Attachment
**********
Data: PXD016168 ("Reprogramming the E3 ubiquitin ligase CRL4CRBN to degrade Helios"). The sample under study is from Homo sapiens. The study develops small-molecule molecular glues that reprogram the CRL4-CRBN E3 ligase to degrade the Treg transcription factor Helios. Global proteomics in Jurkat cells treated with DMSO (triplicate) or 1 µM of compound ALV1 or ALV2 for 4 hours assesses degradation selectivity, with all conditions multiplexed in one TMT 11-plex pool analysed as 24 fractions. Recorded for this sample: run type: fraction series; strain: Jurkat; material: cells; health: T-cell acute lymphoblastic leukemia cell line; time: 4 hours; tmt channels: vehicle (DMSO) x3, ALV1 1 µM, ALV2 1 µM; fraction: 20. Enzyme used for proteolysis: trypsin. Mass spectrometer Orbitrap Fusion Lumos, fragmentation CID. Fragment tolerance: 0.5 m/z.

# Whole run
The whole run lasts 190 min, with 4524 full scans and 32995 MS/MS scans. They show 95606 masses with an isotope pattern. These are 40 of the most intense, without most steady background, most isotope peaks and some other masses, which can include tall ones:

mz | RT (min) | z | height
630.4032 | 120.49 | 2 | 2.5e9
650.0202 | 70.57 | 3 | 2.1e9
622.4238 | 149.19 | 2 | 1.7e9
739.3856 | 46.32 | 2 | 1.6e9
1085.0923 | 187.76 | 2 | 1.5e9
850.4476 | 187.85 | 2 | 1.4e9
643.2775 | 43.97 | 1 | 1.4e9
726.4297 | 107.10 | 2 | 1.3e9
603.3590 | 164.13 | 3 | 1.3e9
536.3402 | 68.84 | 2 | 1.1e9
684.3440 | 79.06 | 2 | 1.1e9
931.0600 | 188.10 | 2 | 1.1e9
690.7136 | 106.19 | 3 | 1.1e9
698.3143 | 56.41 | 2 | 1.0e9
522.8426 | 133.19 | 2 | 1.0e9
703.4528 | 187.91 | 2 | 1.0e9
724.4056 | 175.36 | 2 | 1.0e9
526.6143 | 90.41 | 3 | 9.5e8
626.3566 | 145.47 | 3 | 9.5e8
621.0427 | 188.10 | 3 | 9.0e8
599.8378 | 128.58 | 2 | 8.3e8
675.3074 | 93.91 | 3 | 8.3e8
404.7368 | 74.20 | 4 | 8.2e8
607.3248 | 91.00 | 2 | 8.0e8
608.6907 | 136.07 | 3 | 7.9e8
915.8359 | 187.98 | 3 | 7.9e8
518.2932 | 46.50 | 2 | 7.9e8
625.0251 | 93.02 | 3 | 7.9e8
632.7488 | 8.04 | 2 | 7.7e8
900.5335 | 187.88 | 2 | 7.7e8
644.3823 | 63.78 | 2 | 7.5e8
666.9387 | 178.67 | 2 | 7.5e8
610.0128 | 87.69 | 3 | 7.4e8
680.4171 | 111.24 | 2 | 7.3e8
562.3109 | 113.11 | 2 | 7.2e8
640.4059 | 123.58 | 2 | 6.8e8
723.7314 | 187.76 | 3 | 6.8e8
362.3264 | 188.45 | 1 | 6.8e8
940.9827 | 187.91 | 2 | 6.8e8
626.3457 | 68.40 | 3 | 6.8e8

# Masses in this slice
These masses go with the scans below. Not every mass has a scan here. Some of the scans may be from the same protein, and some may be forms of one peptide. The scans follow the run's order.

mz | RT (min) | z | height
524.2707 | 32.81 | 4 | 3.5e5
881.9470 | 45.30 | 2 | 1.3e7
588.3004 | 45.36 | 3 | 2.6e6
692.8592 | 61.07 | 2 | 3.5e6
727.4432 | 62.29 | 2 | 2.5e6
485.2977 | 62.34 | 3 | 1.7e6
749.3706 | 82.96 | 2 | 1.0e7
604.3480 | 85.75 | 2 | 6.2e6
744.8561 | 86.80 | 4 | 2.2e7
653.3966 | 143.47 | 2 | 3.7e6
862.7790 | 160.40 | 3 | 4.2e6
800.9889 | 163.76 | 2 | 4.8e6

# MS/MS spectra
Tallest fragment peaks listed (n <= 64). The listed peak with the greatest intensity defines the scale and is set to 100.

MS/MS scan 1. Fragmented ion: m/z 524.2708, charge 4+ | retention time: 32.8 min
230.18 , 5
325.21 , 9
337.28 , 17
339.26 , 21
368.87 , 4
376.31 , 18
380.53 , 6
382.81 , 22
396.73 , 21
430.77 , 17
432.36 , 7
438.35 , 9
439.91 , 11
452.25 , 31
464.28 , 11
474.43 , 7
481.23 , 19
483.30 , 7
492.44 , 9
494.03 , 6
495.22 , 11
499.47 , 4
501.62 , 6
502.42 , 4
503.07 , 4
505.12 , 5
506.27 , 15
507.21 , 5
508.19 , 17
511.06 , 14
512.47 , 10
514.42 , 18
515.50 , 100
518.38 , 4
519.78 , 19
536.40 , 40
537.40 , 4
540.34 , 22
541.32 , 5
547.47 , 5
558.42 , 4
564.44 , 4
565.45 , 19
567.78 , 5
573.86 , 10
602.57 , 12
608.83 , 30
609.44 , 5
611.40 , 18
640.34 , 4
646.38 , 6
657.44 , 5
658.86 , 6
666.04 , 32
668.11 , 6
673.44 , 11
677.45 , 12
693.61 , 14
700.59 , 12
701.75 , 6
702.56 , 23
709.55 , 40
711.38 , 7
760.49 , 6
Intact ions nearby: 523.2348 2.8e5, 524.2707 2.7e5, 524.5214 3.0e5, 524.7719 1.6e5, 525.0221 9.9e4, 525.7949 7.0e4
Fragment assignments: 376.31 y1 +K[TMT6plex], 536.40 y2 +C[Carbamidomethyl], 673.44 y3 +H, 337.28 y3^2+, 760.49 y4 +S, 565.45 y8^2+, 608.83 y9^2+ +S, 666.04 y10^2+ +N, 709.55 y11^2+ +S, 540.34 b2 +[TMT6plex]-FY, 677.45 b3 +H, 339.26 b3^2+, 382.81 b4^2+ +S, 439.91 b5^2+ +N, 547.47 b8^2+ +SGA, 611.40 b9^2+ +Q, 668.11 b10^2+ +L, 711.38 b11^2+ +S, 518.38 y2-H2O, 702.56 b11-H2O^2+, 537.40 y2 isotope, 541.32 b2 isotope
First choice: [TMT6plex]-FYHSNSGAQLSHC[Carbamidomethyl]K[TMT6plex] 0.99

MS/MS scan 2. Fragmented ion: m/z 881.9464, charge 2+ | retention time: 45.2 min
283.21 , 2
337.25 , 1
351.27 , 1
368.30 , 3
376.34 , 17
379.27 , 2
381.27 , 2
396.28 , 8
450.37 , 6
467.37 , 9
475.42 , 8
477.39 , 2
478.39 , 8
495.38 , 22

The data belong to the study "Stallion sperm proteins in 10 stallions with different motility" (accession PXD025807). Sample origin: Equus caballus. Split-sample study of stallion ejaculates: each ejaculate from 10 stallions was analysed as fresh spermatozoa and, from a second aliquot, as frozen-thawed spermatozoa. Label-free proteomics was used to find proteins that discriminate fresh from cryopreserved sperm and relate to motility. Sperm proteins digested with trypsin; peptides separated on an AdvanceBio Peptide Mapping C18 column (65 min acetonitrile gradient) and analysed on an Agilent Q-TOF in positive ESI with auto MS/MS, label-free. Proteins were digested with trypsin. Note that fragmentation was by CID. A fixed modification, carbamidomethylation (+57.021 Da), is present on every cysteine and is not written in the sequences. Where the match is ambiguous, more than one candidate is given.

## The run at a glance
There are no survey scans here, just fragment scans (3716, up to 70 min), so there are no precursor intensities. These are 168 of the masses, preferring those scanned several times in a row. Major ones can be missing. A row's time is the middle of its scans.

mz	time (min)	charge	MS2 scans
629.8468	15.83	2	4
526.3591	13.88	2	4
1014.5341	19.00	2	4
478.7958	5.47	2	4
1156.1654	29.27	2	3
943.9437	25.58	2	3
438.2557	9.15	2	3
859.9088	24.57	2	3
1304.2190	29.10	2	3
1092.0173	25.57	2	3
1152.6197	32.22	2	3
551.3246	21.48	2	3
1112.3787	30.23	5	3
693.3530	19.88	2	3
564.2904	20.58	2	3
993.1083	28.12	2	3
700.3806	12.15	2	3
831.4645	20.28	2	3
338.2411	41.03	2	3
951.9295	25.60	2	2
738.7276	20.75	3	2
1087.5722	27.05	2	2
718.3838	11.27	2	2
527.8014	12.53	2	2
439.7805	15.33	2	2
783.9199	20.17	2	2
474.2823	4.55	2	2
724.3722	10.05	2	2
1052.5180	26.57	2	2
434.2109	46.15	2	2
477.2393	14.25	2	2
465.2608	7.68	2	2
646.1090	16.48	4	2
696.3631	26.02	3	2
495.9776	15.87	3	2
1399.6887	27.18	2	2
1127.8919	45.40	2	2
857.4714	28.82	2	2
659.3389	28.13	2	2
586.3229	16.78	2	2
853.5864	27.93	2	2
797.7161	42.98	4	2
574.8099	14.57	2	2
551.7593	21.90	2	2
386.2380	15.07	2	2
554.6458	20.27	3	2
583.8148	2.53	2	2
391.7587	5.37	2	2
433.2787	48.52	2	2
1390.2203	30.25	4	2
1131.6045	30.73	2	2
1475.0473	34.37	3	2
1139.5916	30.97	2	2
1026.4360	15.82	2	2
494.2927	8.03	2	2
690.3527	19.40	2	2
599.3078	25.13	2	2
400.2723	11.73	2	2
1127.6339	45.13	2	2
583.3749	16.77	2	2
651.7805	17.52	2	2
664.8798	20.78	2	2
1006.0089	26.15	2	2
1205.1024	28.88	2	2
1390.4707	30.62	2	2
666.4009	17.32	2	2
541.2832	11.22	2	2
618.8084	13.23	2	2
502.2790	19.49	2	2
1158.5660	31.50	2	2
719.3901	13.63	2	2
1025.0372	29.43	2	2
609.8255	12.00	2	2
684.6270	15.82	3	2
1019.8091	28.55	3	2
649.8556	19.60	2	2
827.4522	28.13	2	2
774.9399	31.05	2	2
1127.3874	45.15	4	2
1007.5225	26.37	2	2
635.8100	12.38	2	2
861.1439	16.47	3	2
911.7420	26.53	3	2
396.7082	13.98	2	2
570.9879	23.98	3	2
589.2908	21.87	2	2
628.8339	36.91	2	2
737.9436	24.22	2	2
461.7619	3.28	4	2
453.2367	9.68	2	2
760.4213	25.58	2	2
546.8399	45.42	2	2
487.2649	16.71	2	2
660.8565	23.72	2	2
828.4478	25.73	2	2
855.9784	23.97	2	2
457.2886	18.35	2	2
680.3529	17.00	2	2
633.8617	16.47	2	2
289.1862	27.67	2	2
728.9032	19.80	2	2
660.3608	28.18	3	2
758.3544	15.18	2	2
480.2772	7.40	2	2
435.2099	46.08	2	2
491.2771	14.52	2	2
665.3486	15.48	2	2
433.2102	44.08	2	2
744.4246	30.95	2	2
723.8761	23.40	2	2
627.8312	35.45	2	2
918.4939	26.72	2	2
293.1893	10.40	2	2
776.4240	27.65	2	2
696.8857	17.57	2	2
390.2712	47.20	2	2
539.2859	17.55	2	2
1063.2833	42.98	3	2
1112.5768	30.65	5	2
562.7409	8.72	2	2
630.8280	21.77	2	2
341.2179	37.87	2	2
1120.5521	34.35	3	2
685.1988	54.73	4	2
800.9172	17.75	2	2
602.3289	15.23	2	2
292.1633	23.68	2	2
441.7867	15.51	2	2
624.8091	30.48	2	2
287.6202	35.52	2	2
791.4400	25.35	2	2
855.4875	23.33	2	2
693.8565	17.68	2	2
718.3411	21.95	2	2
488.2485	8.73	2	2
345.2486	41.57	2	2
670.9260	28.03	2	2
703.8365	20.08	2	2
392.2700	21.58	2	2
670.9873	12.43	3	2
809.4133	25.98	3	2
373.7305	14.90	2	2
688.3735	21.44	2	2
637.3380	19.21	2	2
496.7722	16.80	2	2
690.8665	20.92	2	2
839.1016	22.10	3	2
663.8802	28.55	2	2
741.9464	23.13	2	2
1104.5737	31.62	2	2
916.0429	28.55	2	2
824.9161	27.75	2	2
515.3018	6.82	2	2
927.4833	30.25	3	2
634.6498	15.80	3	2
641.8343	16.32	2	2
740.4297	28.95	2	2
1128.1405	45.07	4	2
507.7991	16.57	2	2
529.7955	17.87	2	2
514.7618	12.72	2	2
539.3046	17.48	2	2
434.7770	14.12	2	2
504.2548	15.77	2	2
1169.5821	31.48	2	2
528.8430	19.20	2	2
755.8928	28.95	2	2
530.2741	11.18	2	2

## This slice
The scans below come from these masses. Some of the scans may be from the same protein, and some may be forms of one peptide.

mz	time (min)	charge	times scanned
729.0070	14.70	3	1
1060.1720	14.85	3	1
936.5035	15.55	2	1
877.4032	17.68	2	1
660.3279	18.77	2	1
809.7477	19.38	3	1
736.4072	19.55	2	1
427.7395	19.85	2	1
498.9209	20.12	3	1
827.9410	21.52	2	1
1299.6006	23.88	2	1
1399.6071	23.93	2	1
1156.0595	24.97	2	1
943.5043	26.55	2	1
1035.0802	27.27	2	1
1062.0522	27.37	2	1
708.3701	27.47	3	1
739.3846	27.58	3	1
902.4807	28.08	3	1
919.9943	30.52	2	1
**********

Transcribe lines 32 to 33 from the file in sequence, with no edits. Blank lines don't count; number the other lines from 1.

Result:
625.0251 | 93.02 | 3 | 7.9e8
632.7488 | 8.04 | 2 | 7.7e8